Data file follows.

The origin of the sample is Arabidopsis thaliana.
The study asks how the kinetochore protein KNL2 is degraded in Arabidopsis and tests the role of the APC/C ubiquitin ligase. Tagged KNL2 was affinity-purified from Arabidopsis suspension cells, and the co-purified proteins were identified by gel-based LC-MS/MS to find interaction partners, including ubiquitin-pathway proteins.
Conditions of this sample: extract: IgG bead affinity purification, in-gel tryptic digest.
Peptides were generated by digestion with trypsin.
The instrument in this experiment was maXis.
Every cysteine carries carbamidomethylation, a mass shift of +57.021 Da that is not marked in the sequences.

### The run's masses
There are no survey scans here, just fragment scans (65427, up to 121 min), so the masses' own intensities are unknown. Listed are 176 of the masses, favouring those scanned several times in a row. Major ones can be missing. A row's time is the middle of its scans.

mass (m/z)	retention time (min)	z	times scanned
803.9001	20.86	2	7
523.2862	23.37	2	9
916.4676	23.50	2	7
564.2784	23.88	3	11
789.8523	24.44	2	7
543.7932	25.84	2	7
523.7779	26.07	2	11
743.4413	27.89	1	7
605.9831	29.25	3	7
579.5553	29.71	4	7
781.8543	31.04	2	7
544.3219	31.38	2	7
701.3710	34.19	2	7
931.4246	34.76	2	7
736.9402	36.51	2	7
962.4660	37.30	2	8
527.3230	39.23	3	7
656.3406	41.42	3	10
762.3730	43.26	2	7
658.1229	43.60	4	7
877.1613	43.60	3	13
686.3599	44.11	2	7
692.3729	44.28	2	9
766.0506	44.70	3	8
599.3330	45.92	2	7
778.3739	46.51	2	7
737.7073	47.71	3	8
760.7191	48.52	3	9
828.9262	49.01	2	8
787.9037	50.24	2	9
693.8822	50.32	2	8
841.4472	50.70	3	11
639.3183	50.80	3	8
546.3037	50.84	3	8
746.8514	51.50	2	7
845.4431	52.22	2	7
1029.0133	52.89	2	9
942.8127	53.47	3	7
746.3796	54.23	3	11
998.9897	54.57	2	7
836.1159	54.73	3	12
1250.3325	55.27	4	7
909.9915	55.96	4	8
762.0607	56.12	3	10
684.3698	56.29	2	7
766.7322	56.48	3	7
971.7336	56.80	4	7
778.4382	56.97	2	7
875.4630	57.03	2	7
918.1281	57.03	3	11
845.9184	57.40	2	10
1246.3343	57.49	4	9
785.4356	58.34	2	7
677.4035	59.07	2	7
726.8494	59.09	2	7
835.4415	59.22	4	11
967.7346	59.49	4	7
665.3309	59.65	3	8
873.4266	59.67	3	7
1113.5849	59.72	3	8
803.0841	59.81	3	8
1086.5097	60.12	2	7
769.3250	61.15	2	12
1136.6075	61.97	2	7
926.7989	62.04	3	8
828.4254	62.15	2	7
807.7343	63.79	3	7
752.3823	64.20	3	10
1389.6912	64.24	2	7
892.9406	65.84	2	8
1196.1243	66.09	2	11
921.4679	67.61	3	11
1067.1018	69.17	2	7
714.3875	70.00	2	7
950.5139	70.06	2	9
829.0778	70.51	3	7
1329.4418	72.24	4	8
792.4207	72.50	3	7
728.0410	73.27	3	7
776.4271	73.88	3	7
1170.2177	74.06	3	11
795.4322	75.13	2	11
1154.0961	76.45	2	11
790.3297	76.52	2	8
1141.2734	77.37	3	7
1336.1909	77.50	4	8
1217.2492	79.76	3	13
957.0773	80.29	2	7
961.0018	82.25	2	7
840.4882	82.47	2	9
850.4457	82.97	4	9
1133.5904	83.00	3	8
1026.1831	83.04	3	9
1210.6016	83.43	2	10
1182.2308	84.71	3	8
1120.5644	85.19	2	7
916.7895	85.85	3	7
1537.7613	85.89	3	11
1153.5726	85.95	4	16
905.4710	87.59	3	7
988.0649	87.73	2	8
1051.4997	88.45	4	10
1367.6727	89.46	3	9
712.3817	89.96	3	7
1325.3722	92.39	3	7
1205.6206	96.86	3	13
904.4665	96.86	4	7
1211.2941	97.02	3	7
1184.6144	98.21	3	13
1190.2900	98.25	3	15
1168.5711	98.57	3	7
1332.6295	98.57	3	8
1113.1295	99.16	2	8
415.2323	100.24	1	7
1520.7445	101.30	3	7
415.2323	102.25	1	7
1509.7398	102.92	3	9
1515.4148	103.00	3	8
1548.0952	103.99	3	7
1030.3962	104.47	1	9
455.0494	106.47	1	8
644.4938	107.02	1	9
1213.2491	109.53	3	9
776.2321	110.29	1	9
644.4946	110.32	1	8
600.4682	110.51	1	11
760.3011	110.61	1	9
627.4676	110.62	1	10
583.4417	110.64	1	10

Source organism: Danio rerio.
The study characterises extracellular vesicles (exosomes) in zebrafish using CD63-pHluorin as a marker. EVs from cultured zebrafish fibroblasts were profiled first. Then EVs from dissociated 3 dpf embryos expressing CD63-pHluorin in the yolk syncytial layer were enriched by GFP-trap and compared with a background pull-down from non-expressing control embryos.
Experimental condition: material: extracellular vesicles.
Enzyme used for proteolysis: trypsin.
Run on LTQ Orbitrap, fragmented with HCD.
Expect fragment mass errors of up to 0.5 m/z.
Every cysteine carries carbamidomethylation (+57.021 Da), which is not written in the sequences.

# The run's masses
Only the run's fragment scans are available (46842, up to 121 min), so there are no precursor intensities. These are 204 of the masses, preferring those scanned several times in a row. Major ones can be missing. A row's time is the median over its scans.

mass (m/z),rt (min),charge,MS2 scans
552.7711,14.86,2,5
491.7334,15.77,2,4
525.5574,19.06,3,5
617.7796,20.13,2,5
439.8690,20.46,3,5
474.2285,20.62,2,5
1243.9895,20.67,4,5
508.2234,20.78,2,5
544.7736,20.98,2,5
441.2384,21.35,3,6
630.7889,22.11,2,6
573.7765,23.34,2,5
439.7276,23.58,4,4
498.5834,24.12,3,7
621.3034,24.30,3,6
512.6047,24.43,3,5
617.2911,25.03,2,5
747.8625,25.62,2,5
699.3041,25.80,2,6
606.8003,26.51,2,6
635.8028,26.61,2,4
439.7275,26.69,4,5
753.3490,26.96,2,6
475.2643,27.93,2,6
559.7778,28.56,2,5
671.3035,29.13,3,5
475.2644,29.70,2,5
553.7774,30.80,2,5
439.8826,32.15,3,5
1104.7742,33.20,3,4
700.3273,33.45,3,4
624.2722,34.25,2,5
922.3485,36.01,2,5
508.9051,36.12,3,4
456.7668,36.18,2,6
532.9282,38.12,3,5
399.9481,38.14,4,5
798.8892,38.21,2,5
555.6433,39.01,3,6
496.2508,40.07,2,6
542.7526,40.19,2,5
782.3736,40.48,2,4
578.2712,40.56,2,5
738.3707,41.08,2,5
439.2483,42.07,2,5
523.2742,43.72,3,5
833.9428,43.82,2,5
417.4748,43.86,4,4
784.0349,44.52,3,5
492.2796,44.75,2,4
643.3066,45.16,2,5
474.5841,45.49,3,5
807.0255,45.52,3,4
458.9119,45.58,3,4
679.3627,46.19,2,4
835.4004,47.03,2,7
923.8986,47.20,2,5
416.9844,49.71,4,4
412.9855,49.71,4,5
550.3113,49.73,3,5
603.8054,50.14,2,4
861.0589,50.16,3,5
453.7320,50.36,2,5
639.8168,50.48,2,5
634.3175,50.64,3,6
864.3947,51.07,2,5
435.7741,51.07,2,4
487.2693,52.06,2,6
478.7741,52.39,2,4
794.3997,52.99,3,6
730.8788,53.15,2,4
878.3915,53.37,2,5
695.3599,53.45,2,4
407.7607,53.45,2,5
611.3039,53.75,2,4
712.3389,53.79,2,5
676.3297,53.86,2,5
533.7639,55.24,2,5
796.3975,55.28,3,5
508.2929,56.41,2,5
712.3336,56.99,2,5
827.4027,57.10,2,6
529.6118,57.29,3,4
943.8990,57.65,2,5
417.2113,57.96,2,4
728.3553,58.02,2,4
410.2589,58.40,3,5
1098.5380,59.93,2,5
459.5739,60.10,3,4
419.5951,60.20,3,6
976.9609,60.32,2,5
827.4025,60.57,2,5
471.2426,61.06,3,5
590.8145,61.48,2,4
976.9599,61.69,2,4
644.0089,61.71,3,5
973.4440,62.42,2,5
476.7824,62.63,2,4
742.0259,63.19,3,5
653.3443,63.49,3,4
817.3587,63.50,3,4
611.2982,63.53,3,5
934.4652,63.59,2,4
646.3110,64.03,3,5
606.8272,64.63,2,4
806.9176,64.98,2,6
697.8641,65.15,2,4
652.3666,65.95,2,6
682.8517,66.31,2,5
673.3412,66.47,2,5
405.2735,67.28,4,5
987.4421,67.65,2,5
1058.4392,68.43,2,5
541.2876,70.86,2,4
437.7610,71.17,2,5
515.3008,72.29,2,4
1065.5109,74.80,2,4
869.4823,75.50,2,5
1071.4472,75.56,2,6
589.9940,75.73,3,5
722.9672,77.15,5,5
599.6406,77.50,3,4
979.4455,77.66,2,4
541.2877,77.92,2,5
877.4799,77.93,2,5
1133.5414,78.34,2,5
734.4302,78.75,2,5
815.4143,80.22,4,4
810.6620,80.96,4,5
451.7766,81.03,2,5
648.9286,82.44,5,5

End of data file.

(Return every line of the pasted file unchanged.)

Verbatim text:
The origin of the sample is Arabidopsis thaliana.
The study asks how the kinetochore protein KNL2 is degraded in Arabidopsis and tests the role of the APC/C ubiquitin ligase. Tagged KNL2 was affinity-purified from Arabidopsis suspension cells, and the co-purified proteins were identified by gel-based LC-MS/MS to find interaction partners, including ubiquitin-pathway proteins.
Conditions of this sample: extract: IgG bead affinity purification, in-gel tryptic digest.
Peptides were generated by digestion with trypsin.
The instrument in this experiment was maXis.
Every cysteine carries carbamidomethylation, a mass shift of +57.021 Da that is not marked in the sequences.

### The run's masses
There are no survey scans here, just fragment scans (65427, up to 121 min), so the masses' own intensities are unknown. Listed are 176 of the masses, favouring those scanned several times in a row. Major ones can be missing. A row's time is the middle of its scans.

mass (m/z)	retention time (min)	z	times scanned
803.9001	20.86	2	7
523.2862	23.37	2	9
916.4676	23.50	2	7
564.2784	23.88	3	11
789.8523	24.44	2	7
543.7932	25.84	2	7
523.7779	26.07	2	11
743.4413	27.89	1	7
605.9831	29.25	3	7
579.5553	29.71	4	7
781.8543	31.04	2	7
544.3219	31.38	2	7
701.3710	34.19	2	7
931.4246	34.76	2	7
736.9402	36.51	2	7
962.4660	37.30	2	8
527.3230	39.23	3	7
656.3406	41.42	3	10
762.3730	43.26	2	7
658.1229	43.60	4	7
877.1613	43.60	3	13
686.3599	44.11	2	7
692.3729	44.28	2	9
766.0506	44.70	3	8
599.3330	45.92	2	7
778.3739	46.51	2	7
737.7073	47.71	3	8
760.7191	48.52	3	9
828.9262	49.01	2	8
787.9037	50.24	2	9
693.8822	50.32	2	8
841.4472	50.70	3	11
639.3183	50.80	3	8
546.3037	50.84	3	8
746.8514	51.50	2	7
845.4431	52.22	2	7
1029.0133	52.89	2	9
942.8127	53.47	3	7
746.3796	54.23	3	11
998.9897	54.57	2	7
836.1159	54.73	3	12
1250.3325	55.27	4	7
909.9915	55.96	4	8
762.0607	56.12	3	10
684.3698	56.29	2	7
766.7322	56.48	3	7
971.7336	56.80	4	7
778.4382	56.97	2	7
875.4630	57.03	2	7
918.1281	57.03	3	11
845.9184	57.40	2	10
1246.3343	57.49	4	9
785.4356	58.34	2	7
677.4035	59.07	2	7
726.8494	59.09	2	7
835.4415	59.22	4	11
967.7346	59.49	4	7
665.3309	59.65	3	8
873.4266	59.67	3	7
1113.5849	59.72	3	8
803.0841	59.81	3	8
1086.5097	60.12	2	7
769.3250	61.15	2	12
1136.6075	61.97	2	7
926.7989	62.04	3	8
828.4254	62.15	2	7
807.7343	63.79	3	7
752.3823	64.20	3	10
1389.6912	64.24	2	7
892.9406	65.84	2	8
1196.1243	66.09	2	11
921.4679	67.61	3	11
1067.1018	69.17	2	7
714.3875	70.00	2	7
950.5139	70.06	2	9
829.0778	70.51	3	7
1329.4418	72.24	4	8
792.4207	72.50	3	7
728.0410	73.27	3	7
776.4271	73.88	3	7
1170.2177	74.06	3	11
795.4322	75.13	2	11
1154.0961	76.45	2	11
790.3297	76.52	2	8
1141.2734	77.37	3	7
1336.1909	77.50	4	8
1217.2492	79.76	3	13
957.0773	80.29	2	7
961.0018	82.25	2	7
840.4882	82.47	2	9
850.4457	82.97	4	9
1133.5904	83.00	3	8
1026.1831	83.04	3	9
1210.6016	83.43	2	10
1182.2308	84.71	3	8
1120.5644	85.19	2	7
916.7895	85.85	3	7
1537.7613	85.89	3	11
1153.5726	85.95	4	16
905.4710	87.59	3	7
988.0649	87.73	2	8
1051.4997	88.45	4	10
1367.6727	89.46	3	9
712.3817	89.96	3	7
1325.3722	92.39	3	7
1205.6206	96.86	3	13
904.4665	96.86	4	7
1211.2941	97.02	3	7
1184.6144	98.21	3	13
1190.2900	98.25	3	15
1168.5711	98.57	3	7
1332.6295	98.57	3	8
1113.1295	99.16	2	8
415.2323	100.24	1	7
1520.7445	101.30	3	7
415.2323	102.25	1	7
1509.7398	102.92	3	9
1515.4148	103.00	3	8
1548.0952	103.99	3	7
1030.3962	104.47	1	9
455.0494	106.47	1	8
644.4938	107.02	1	9
1213.2491	109.53	3	9
776.2321	110.29	1	9
644.4946	110.32	1	8
600.4682	110.51	1	11
760.3011	110.61	1	9
627.4676	110.62	1	10
583.4417	110.64	1	10

Source organism: Danio rerio.
The study characterises extracellular vesicles (exosomes) in zebrafish using CD63-pHluorin as a marker. EVs from cultured zebrafish fibroblasts were profiled first. Then EVs from dissociated 3 dpf embryos expressing CD63-pHluorin in the yolk syncytial layer were enriched by GFP-trap and compared with a background pull-down from non-expressing control embryos.
Experimental condition: material: extracellular vesicles.
Enzyme used for proteolysis: trypsin.
Run on LTQ Orbitrap, fragmented with HCD.
Expect fragment mass errors of up to 0.5 m/z.
Every cysteine carries carbamidomethylation (+57.021 Da), which is not written in the sequences.

# The run's masses
Only the run's fragment scans are available (46842, up to 121 min), so there are no precursor intensities. These are 204 of the masses, preferring those scanned several times in a row. Major ones can be missing. A row's time is the median over its scans.

mass (m/z),rt (min),charge,MS2 scans
552.7711,14.86,2,5
491.7334,15.77,2,4
525.5574,19.06,3,5
617.7796,20.13,2,5
439.8690,20.46,3,5
474.2285,20.62,2,5
1243.9895,20.67,4,5
508.2234,20.78,2,5
544.7736,20.98,2,5
441.2384,21.35,3,6
630.7889,22.11,2,6
573.7765,23.34,2,5
439.7276,23.58,4,4
498.5834,24.12,3,7
621.3034,24.30,3,6
512.6047,24.43,3,5
617.2911,25.03,2,5
747.8625,25.62,2,5
699.3041,25.80,2,6
606.8003,26.51,2,6
635.8028,26.61,2,4
439.7275,26.69,4,5
753.3490,26.96,2,6
475.2643,27.93,2,6
559.7778,28.56,2,5
671.3035,29.13,3,5
475.2644,29.70,2,5
553.7774,30.80,2,5
439.8826,32.15,3,5
1104.7742,33.20,3,4
700.3273,33.45,3,4
624.2722,34.25,2,5
922.3485,36.01,2,5
508.9051,36.12,3,4
456.7668,36.18,2,6
532.9282,38.12,3,5
399.9481,38.14,4,5
798.8892,38.21,2,5
555.6433,39.01,3,6
496.2508,40.07,2,6
542.7526,40.19,2,5
782.3736,40.48,2,4
578.2712,40.56,2,5
738.3707,41.08,2,5
439.2483,42.07,2,5
523.2742,43.72,3,5
833.9428,43.82,2,5
417.4748,43.86,4,4
784.0349,44.52,3,5
492.2796,44.75,2,4
643.3066,45.16,2,5
474.5841,45.49,3,5
807.0255,45.52,3,4
458.9119,45.58,3,4
679.3627,46.19,2,4
835.4004,47.03,2,7
923.8986,47.20,2,5
416.9844,49.71,4,4
412.9855,49.71,4,5
550.3113,49.73,3,5
603.8054,50.14,2,4
861.0589,50.16,3,5
453.7320,50.36,2,5
639.8168,50.48,2,5
634.3175,50.64,3,6
864.3947,51.07,2,5
435.7741,51.07,2,4
487.2693,52.06,2,6
478.7741,52.39,2,4
794.3997,52.99,3,6
730.8788,53.15,2,4
878.3915,53.37,2,5
695.3599,53.45,2,4
407.7607,53.45,2,5
611.3039,53.75,2,4
712.3389,53.79,2,5
676.3297,53.86,2,5
533.7639,55.24,2,5
796.3975,55.28,3,5
508.2929,56.41,2,5
712.3336,56.99,2,5
827.4027,57.10,2,6
529.6118,57.29,3,4
943.8990,57.65,2,5
417.2113,57.96,2,4
728.3553,58.02,2,4
410.2589,58.40,3,5
1098.5380,59.93,2,5
459.5739,60.10,3,4
419.5951,60.20,3,6
976.9609,60.32,2,5
827.4025,60.57,2,5
471.2426,61.06,3,5
590.8145,61.48,2,4
976.9599,61.69,2,4
644.0089,61.71,3,5
973.4440,62.42,2,5
476.7824,62.63,2,4
742.0259,63.19,3,5
653.3443,63.49,3,4
817.3587,63.50,3,4
611.2982,63.53,3,5
934.4652,63.59,2,4
646.3110,64.03,3,5
606.8272,64.63,2,4
806.9176,64.98,2,6
697.8641,65.15,2,4
652.3666,65.95,2,6
682.8517,66.31,2,5
673.3412,66.47,2,5
405.2735,67.28,4,5
987.4421,67.65,2,5
1058.4392,68.43,2,5
541.2876,70.86,2,4
437.7610,71.17,2,5
515.3008,72.29,2,4
1065.5109,74.80,2,4
869.4823,75.50,2,5
1071.4472,75.56,2,6
589.9940,75.73,3,5
722.9672,77.15,5,5
599.6406,77.50,3,4
979.4455,77.66,2,4
541.2877,77.92,2,5
877.4799,77.93,2,5
1133.5414,78.34,2,5
734.4302,78.75,2,5
815.4143,80.22,4,4
810.6620,80.96,4,5
451.7766,81.03,2,5
648.9286,82.44,5,5